To achieve these objectives, the Compensation Committee evaluates our executive compensation program annually and takes into consideration comparable pay at our peer companies and within the broader market, as well as the job scope, responsibilities and individual performance and experience of each executive. We award equity compensation primarily in the form of stock options and restricted stock units, or RSUs, that vest over time, which we believe aligns the interests of our executives with the interests of our stockholders by allowing them to participate in our longer-term success as reflected in the appreciation of our stock price and also serves as a valuable retention tool. In the past we have also awarded one-time grants of performance-based RSUs to certain of our executive officers to further promote the achievement of key corporate goals and objectives, including goals and objectives that may only be capable of being achieved over a time period of longer than one year.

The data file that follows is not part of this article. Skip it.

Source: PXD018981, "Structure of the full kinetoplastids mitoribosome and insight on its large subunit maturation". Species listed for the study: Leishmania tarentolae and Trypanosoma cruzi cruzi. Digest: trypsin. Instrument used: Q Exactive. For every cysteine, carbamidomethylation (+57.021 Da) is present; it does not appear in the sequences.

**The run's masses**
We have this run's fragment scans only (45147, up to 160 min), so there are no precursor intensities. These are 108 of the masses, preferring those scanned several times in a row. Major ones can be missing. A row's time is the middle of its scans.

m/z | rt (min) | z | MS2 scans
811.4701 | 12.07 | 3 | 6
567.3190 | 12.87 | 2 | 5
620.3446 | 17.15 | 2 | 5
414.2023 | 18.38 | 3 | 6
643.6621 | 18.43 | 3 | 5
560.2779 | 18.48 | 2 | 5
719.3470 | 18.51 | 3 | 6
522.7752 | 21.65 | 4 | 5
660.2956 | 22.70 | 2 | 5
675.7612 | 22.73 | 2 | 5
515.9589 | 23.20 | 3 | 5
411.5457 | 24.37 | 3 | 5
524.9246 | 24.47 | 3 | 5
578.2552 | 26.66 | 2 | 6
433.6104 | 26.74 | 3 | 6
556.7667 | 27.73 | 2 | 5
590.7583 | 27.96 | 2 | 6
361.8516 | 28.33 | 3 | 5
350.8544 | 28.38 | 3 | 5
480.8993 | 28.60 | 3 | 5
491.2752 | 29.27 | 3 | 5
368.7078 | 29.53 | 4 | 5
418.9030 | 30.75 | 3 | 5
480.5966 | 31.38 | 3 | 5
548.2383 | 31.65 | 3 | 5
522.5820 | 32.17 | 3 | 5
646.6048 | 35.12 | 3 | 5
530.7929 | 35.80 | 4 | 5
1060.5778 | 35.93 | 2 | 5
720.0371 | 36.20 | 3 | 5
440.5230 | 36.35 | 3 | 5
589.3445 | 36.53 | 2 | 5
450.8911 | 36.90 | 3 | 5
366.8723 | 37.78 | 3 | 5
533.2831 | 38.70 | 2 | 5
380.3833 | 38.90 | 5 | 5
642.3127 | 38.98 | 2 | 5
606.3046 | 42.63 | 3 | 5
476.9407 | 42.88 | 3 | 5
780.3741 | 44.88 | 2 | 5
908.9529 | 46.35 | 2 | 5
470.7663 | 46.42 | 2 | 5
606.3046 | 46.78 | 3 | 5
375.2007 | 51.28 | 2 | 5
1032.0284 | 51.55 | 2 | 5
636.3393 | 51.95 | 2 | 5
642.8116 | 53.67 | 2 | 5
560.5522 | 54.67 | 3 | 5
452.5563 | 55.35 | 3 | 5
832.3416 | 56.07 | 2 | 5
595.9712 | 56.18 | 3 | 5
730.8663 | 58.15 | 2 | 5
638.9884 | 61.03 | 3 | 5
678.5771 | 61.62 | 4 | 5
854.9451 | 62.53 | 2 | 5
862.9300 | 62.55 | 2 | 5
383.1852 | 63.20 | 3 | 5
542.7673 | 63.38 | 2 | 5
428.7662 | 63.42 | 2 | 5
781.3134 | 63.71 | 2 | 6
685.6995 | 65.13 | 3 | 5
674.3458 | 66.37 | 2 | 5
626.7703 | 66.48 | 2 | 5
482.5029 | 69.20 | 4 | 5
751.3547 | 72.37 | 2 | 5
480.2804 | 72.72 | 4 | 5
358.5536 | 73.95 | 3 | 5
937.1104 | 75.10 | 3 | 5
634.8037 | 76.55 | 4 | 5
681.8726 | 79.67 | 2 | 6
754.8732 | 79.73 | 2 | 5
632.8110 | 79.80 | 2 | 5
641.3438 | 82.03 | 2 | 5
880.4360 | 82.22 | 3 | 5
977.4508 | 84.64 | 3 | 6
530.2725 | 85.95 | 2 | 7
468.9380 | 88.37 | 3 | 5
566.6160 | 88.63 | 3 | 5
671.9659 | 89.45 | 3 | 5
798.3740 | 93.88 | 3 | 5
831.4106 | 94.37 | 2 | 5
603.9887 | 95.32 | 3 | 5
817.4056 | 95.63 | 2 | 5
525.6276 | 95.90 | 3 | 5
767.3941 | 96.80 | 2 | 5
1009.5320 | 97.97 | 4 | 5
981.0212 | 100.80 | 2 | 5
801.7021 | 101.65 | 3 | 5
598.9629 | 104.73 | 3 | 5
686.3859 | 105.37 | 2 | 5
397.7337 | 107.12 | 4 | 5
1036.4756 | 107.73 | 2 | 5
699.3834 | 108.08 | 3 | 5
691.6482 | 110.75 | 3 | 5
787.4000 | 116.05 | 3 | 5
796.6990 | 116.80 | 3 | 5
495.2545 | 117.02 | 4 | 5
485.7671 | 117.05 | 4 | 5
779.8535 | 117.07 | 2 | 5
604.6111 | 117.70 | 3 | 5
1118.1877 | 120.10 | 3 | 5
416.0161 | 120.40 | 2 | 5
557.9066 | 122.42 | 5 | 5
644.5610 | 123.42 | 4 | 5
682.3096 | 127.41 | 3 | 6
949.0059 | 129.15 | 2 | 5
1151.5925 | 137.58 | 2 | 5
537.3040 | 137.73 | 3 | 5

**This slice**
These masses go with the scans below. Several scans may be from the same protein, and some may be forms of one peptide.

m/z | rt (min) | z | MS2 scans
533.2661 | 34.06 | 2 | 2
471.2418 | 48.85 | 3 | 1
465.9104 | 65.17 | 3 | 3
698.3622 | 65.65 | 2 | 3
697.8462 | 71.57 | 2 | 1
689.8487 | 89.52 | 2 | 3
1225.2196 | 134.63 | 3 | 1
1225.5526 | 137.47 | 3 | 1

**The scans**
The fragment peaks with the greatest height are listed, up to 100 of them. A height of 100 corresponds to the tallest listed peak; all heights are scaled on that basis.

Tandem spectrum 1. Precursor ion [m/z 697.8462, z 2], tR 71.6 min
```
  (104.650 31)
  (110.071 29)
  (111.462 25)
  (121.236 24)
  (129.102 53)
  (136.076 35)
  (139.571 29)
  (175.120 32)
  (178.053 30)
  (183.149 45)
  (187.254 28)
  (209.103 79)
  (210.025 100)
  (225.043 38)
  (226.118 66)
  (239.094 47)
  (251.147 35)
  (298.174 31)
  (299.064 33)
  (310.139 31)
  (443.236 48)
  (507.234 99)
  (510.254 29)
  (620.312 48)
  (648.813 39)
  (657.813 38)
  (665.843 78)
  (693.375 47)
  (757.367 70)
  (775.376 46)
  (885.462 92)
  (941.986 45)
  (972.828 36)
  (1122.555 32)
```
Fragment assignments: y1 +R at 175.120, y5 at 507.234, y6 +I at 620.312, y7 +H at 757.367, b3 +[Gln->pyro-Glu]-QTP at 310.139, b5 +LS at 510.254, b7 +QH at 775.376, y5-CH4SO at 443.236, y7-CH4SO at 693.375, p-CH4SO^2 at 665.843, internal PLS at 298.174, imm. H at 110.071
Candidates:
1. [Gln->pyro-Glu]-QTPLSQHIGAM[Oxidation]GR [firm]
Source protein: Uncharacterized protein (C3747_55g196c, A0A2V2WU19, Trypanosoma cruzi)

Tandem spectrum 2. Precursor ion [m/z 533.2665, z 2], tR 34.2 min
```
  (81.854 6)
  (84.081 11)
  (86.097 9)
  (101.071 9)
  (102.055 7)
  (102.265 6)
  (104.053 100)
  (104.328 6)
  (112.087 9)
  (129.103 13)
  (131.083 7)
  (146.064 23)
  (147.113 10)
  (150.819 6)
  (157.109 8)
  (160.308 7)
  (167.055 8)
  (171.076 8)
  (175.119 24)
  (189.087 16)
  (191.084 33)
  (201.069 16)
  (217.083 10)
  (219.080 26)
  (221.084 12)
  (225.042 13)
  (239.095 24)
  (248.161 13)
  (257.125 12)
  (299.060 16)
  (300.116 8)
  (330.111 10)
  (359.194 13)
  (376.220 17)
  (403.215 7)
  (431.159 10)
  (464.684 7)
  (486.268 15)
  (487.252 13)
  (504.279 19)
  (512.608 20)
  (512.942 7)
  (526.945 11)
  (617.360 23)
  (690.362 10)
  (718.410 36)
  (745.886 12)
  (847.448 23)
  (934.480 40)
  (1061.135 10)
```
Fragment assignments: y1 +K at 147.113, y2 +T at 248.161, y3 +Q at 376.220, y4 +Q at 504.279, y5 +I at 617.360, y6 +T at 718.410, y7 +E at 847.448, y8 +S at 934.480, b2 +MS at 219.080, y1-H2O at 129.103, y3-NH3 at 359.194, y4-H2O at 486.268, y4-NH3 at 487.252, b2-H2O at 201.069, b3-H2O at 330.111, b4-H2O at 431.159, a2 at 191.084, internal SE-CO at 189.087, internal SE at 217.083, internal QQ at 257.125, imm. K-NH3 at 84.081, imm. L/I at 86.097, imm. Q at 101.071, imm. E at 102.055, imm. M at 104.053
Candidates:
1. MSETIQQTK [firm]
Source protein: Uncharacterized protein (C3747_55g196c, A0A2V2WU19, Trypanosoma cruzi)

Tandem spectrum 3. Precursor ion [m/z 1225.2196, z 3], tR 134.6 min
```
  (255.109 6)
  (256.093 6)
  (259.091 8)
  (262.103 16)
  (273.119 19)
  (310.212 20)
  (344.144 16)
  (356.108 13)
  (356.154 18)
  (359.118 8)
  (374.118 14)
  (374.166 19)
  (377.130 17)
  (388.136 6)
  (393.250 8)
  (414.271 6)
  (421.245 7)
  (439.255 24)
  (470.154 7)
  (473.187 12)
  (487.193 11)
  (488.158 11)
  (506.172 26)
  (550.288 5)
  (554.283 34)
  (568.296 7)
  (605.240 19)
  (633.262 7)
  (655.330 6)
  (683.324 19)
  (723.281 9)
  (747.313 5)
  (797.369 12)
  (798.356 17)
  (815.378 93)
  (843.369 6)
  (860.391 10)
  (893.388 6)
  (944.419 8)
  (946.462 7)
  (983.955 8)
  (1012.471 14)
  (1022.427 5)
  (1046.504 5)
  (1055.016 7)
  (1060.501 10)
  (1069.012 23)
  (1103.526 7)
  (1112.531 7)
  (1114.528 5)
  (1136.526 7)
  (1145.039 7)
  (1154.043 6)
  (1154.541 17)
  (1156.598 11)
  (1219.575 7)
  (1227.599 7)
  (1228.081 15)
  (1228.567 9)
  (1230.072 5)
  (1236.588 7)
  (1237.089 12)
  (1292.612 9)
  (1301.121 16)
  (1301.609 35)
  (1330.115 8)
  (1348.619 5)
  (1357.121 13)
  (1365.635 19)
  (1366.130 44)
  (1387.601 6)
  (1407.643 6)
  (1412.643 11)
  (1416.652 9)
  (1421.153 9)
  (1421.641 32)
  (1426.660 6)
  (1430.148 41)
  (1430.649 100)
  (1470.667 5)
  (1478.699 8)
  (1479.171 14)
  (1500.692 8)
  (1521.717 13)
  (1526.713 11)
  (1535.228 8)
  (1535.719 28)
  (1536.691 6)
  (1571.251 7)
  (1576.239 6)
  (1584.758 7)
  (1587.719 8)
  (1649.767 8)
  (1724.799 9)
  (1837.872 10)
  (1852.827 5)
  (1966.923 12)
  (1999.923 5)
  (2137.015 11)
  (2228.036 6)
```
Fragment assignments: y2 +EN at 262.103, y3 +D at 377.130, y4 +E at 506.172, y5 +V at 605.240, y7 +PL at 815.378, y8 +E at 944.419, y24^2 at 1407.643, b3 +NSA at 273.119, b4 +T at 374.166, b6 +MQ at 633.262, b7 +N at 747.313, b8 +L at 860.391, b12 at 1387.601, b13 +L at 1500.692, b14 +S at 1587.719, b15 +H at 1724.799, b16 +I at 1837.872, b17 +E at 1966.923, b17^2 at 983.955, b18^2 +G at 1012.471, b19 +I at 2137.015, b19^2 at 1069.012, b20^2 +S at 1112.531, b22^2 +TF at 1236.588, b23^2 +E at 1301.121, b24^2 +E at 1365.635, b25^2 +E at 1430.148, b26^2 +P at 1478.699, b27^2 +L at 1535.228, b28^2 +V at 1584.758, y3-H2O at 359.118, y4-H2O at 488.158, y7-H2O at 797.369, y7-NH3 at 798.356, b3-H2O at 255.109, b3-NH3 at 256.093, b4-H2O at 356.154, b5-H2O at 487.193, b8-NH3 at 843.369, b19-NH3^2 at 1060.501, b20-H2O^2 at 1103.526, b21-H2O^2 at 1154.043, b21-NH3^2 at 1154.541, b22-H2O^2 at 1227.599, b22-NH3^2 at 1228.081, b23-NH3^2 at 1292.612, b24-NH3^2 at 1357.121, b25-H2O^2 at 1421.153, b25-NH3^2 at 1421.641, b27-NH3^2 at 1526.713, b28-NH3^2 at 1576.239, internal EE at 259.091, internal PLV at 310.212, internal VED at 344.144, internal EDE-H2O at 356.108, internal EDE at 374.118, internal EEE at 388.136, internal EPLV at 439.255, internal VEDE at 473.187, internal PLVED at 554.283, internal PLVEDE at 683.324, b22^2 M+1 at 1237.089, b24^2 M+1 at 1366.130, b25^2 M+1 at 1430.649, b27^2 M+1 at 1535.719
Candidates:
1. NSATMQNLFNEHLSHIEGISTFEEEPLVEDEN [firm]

III.
Market Benchmarks and Competitive Analysis
Each year, the Compensation Committee considers a variety of factors in assessing the competitiveness of our executive compensation program and the individual compensation of each of our executive officers. These factors include our performance against our internal strategic, operational and corporate performance goals, the mix of short-term cash and long-term equity compensation we provide, and a thorough review of compensation paid at peer companies and within the broader market (based on data from Radford's Global Life Science compensation survey) compared to the compensation we pay to our executive officers.